Wednesday, August 22, 2007

I will cook a medieval meal for Saturday lunch

As my family and friends know, I don't cook. It's not that I can't cook; in fact, I have cooked some very excellent repasts if I do say so myself, and been complimented for them. (And I've cooked some real Barry Crockers [shockers -- Aussie rhyming slang] -- just ask my children about the old mushrooms and tinned clams on gluggy brown rice.) But that was long ago. The estimable and the execrable are long-past repasts.

I don't cook because I don't like to cook -- except perhaps when I catch a fish, and even then it's an imposition -- and I do have a preference for living as much of my life as I can doing as I please (within reason). I think that being a single parent to three now-grown children cured me of regular cooking. I've always said, "Why cook when you can peel?" and "If I had to cook I'd starve". However, I made a vow some time ago that by the end of August I would cook a medieval meal. The Internet abounds with medieval recipes and it would be a shame not to indulge this whim before I pirouette off this pretty planet.

I challenge you to do the same! Read on.

I will be having duck a l'orange -- a particular favourite of mine for which I was delighted to discover a recipe from the Middle Ages -- and have ordered a bird from my local butcher, who tells me that this particular fowl is growing in popularity. It will be far too large for me alone, so my young flatmate and her boyfriend can have duck on Saturday night for dinner -- the young fella says he loves duck, and Kristie has never had it. The oranges will come from our own garden. The orange brandy I'm not too sure about, as it's so expensive. As only two tablespoons are required, I expect I'll go to the Federal Hotel on Friday, order a nip of Grand Marnier, pour it into a jar and bring it home.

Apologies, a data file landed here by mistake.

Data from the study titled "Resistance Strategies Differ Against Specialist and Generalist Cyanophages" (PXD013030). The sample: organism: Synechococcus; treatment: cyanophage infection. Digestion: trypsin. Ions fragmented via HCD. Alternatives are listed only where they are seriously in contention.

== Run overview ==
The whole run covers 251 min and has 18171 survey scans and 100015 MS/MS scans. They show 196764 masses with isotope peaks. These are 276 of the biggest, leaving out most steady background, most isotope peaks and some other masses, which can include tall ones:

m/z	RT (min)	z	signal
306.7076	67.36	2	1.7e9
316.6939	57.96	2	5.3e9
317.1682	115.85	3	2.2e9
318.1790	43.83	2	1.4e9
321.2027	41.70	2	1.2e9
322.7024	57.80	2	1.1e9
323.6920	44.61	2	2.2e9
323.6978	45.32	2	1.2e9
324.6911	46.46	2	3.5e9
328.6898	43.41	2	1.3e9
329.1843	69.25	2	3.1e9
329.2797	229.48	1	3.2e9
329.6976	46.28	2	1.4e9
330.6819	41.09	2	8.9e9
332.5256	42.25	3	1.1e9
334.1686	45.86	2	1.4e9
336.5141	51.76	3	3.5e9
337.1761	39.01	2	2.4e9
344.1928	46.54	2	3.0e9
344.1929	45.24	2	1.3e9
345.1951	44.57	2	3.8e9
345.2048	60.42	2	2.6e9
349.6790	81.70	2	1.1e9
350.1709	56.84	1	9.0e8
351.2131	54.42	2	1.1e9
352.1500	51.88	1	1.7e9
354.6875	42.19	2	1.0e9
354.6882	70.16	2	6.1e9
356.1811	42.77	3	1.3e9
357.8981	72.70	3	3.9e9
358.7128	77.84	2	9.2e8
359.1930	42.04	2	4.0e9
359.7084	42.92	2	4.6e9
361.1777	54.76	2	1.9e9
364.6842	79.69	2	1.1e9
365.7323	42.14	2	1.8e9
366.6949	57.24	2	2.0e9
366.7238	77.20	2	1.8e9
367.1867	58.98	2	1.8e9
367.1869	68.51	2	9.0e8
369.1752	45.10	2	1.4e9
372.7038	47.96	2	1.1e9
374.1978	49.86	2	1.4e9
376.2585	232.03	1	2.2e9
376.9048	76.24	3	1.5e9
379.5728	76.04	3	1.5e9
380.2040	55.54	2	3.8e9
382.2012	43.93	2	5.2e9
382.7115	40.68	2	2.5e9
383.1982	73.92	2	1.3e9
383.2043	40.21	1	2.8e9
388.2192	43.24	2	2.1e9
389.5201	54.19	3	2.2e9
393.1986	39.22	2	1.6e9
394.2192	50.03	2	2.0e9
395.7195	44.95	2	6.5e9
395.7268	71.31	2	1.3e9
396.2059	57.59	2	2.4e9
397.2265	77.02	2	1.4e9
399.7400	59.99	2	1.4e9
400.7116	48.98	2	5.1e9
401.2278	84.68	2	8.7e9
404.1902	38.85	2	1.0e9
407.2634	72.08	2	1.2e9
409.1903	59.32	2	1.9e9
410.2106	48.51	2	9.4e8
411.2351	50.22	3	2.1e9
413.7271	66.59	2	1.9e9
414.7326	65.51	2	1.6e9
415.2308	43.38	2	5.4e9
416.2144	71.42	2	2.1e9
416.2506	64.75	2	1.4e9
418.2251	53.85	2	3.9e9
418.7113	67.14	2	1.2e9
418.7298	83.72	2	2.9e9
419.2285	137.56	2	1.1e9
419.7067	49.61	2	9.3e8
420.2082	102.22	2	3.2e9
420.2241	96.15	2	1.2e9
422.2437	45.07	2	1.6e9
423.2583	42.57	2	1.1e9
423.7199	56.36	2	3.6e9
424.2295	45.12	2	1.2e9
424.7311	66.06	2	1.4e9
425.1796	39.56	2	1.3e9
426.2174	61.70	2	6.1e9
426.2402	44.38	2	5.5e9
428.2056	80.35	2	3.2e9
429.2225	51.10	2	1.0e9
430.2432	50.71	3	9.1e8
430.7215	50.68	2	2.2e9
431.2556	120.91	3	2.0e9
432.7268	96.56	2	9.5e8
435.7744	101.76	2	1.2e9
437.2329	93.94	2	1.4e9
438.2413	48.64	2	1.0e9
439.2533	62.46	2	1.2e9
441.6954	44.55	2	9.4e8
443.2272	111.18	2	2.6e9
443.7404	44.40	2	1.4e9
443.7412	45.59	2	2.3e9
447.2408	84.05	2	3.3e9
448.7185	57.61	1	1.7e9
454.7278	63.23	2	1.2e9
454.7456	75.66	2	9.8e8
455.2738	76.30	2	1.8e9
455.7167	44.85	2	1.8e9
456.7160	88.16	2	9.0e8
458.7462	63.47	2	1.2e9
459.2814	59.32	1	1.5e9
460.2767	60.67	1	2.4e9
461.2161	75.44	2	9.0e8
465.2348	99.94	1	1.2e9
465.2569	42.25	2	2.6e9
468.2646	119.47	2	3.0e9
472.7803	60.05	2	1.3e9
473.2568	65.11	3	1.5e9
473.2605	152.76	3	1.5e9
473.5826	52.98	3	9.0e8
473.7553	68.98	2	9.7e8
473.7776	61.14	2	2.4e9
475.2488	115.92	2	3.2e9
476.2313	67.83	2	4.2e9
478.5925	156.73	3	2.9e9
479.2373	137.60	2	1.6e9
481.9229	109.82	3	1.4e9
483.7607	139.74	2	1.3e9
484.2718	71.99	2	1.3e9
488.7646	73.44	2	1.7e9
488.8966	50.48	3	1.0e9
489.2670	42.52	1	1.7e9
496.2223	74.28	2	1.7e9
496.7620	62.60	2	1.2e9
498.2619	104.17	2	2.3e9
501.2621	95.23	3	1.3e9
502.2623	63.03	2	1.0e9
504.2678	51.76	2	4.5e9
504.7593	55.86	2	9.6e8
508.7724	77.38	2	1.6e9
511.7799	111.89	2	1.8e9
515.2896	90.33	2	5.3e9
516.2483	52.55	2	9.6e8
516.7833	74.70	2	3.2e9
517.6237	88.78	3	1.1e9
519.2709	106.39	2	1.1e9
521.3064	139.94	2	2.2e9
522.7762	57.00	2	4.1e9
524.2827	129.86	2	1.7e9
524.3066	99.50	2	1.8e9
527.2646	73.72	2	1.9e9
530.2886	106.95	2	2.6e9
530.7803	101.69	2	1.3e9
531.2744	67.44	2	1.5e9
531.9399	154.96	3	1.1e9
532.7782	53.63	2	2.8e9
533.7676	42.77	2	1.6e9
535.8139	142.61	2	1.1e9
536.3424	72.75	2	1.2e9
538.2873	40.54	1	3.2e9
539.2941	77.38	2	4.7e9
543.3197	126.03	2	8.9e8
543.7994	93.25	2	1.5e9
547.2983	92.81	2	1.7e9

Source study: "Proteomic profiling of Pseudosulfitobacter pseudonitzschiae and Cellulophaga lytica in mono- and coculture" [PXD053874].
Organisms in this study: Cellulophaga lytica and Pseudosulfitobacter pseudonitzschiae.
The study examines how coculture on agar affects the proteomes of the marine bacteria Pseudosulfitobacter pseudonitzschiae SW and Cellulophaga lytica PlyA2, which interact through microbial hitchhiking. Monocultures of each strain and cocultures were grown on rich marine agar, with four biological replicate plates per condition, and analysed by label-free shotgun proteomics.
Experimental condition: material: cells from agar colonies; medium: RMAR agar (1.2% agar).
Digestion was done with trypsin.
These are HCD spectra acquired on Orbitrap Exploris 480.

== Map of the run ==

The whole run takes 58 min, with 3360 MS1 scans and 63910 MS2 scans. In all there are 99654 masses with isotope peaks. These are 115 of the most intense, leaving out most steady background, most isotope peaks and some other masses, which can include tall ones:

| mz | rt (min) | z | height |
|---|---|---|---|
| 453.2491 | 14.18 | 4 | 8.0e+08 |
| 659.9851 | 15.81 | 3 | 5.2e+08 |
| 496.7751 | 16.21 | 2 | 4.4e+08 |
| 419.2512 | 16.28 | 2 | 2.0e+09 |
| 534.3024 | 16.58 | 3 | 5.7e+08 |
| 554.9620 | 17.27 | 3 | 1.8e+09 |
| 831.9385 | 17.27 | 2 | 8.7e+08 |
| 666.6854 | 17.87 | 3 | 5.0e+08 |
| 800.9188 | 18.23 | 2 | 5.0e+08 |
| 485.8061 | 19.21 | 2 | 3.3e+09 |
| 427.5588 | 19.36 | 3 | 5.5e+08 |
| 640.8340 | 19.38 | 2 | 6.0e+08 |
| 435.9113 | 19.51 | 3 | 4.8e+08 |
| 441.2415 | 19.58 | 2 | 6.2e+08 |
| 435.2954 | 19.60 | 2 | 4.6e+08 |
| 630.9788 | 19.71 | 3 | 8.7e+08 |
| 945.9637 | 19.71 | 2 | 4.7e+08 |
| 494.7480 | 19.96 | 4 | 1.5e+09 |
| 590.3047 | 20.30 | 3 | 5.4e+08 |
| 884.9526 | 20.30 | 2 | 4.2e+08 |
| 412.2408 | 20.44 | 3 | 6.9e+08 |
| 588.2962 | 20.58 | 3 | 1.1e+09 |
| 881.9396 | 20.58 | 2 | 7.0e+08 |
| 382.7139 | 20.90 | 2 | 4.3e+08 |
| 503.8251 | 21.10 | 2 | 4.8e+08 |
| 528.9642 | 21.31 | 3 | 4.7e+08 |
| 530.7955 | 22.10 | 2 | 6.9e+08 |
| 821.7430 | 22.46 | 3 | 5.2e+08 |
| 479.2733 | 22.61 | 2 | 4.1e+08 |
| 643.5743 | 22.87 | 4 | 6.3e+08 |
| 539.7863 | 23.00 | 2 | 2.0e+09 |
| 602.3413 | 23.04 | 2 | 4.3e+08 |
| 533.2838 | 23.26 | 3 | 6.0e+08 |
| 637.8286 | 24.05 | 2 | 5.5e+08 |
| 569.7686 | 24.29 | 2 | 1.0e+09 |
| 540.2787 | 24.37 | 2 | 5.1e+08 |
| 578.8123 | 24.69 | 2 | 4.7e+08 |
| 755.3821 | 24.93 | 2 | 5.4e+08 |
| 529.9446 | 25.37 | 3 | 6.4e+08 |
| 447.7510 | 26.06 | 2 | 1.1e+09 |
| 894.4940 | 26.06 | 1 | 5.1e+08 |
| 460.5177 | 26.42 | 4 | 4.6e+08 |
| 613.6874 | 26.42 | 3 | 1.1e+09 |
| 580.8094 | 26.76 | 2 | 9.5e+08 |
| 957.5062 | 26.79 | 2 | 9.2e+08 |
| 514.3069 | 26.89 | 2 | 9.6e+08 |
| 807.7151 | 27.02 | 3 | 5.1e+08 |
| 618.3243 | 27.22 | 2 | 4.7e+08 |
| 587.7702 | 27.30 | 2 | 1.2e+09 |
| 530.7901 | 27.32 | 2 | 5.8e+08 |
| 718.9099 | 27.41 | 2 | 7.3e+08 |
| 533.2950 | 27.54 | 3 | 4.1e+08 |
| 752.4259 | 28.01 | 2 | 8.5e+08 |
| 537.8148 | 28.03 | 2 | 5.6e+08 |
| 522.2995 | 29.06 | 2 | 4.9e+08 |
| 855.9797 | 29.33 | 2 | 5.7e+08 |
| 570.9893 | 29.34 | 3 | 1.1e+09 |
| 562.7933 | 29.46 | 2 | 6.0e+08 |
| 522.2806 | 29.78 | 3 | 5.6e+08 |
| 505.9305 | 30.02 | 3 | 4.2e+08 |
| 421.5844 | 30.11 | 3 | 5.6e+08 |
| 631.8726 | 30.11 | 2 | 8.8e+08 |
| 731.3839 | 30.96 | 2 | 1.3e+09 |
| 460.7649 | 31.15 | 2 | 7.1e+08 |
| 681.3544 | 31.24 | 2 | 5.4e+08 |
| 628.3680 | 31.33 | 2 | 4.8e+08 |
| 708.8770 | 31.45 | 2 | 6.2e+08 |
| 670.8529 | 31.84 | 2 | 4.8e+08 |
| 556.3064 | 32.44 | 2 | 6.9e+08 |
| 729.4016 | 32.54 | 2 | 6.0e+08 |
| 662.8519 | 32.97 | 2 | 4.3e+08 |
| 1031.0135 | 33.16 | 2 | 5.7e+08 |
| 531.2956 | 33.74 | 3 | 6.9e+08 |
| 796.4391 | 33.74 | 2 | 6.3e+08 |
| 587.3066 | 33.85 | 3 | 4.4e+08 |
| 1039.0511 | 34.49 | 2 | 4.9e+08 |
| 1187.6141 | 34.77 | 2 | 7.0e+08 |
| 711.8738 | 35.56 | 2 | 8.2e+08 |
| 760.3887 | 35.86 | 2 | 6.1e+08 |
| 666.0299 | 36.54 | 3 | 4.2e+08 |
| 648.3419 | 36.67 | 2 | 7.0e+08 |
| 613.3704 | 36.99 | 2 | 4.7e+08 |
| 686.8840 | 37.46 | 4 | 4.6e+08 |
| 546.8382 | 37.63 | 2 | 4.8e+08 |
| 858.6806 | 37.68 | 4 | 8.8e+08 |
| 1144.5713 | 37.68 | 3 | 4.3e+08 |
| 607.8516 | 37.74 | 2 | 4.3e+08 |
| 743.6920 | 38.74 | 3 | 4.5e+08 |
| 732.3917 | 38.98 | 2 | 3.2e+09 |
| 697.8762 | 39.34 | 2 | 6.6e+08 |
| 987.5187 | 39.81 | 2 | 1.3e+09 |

I stared long and hard at these ducks today, smacking my lips as they gobbled up a plenitude of invertebrates washed down during this week's floods. The ducks, growing fatter by the hour, are at Lavenders Bridge, near my place. I took a picture of the bridge the morning after the flood on Monday night, and another, 48 hours after the flood. I've also been eyeballing this fat goose -- so medievally delicious -- as well.

I haven't yet decided what's for pudding, as we Australians call that sweet dish at or near the end of the meal, or 'dessert', as our American cousins call it. Probably something from this site.

I shall wash it down with non-alcoholic cider, which is an approximation of a stronger beverage from the Middle Ages. I would love scrumpy, perry or mead, but my doctor and several friends would shoot me, especially as I will be having this in the daytime and it would be very naughty to imbibe before the sun goes over the yardarm. I won't get that crappy carbonated cider from the supermarket, but a bottle of real apple cider from which I will remove the alcohol by low heat. This will keep my Hawkesbury River (liver -- more rhyming slang) out of my lower colon, and my quack (by which I mean doctor) and friends (by which I mean caring naggers) off my back. There won't be another favourite beverage of mine -- tea -- nor coffee either, because Europe didn't know these drinks till early modern times.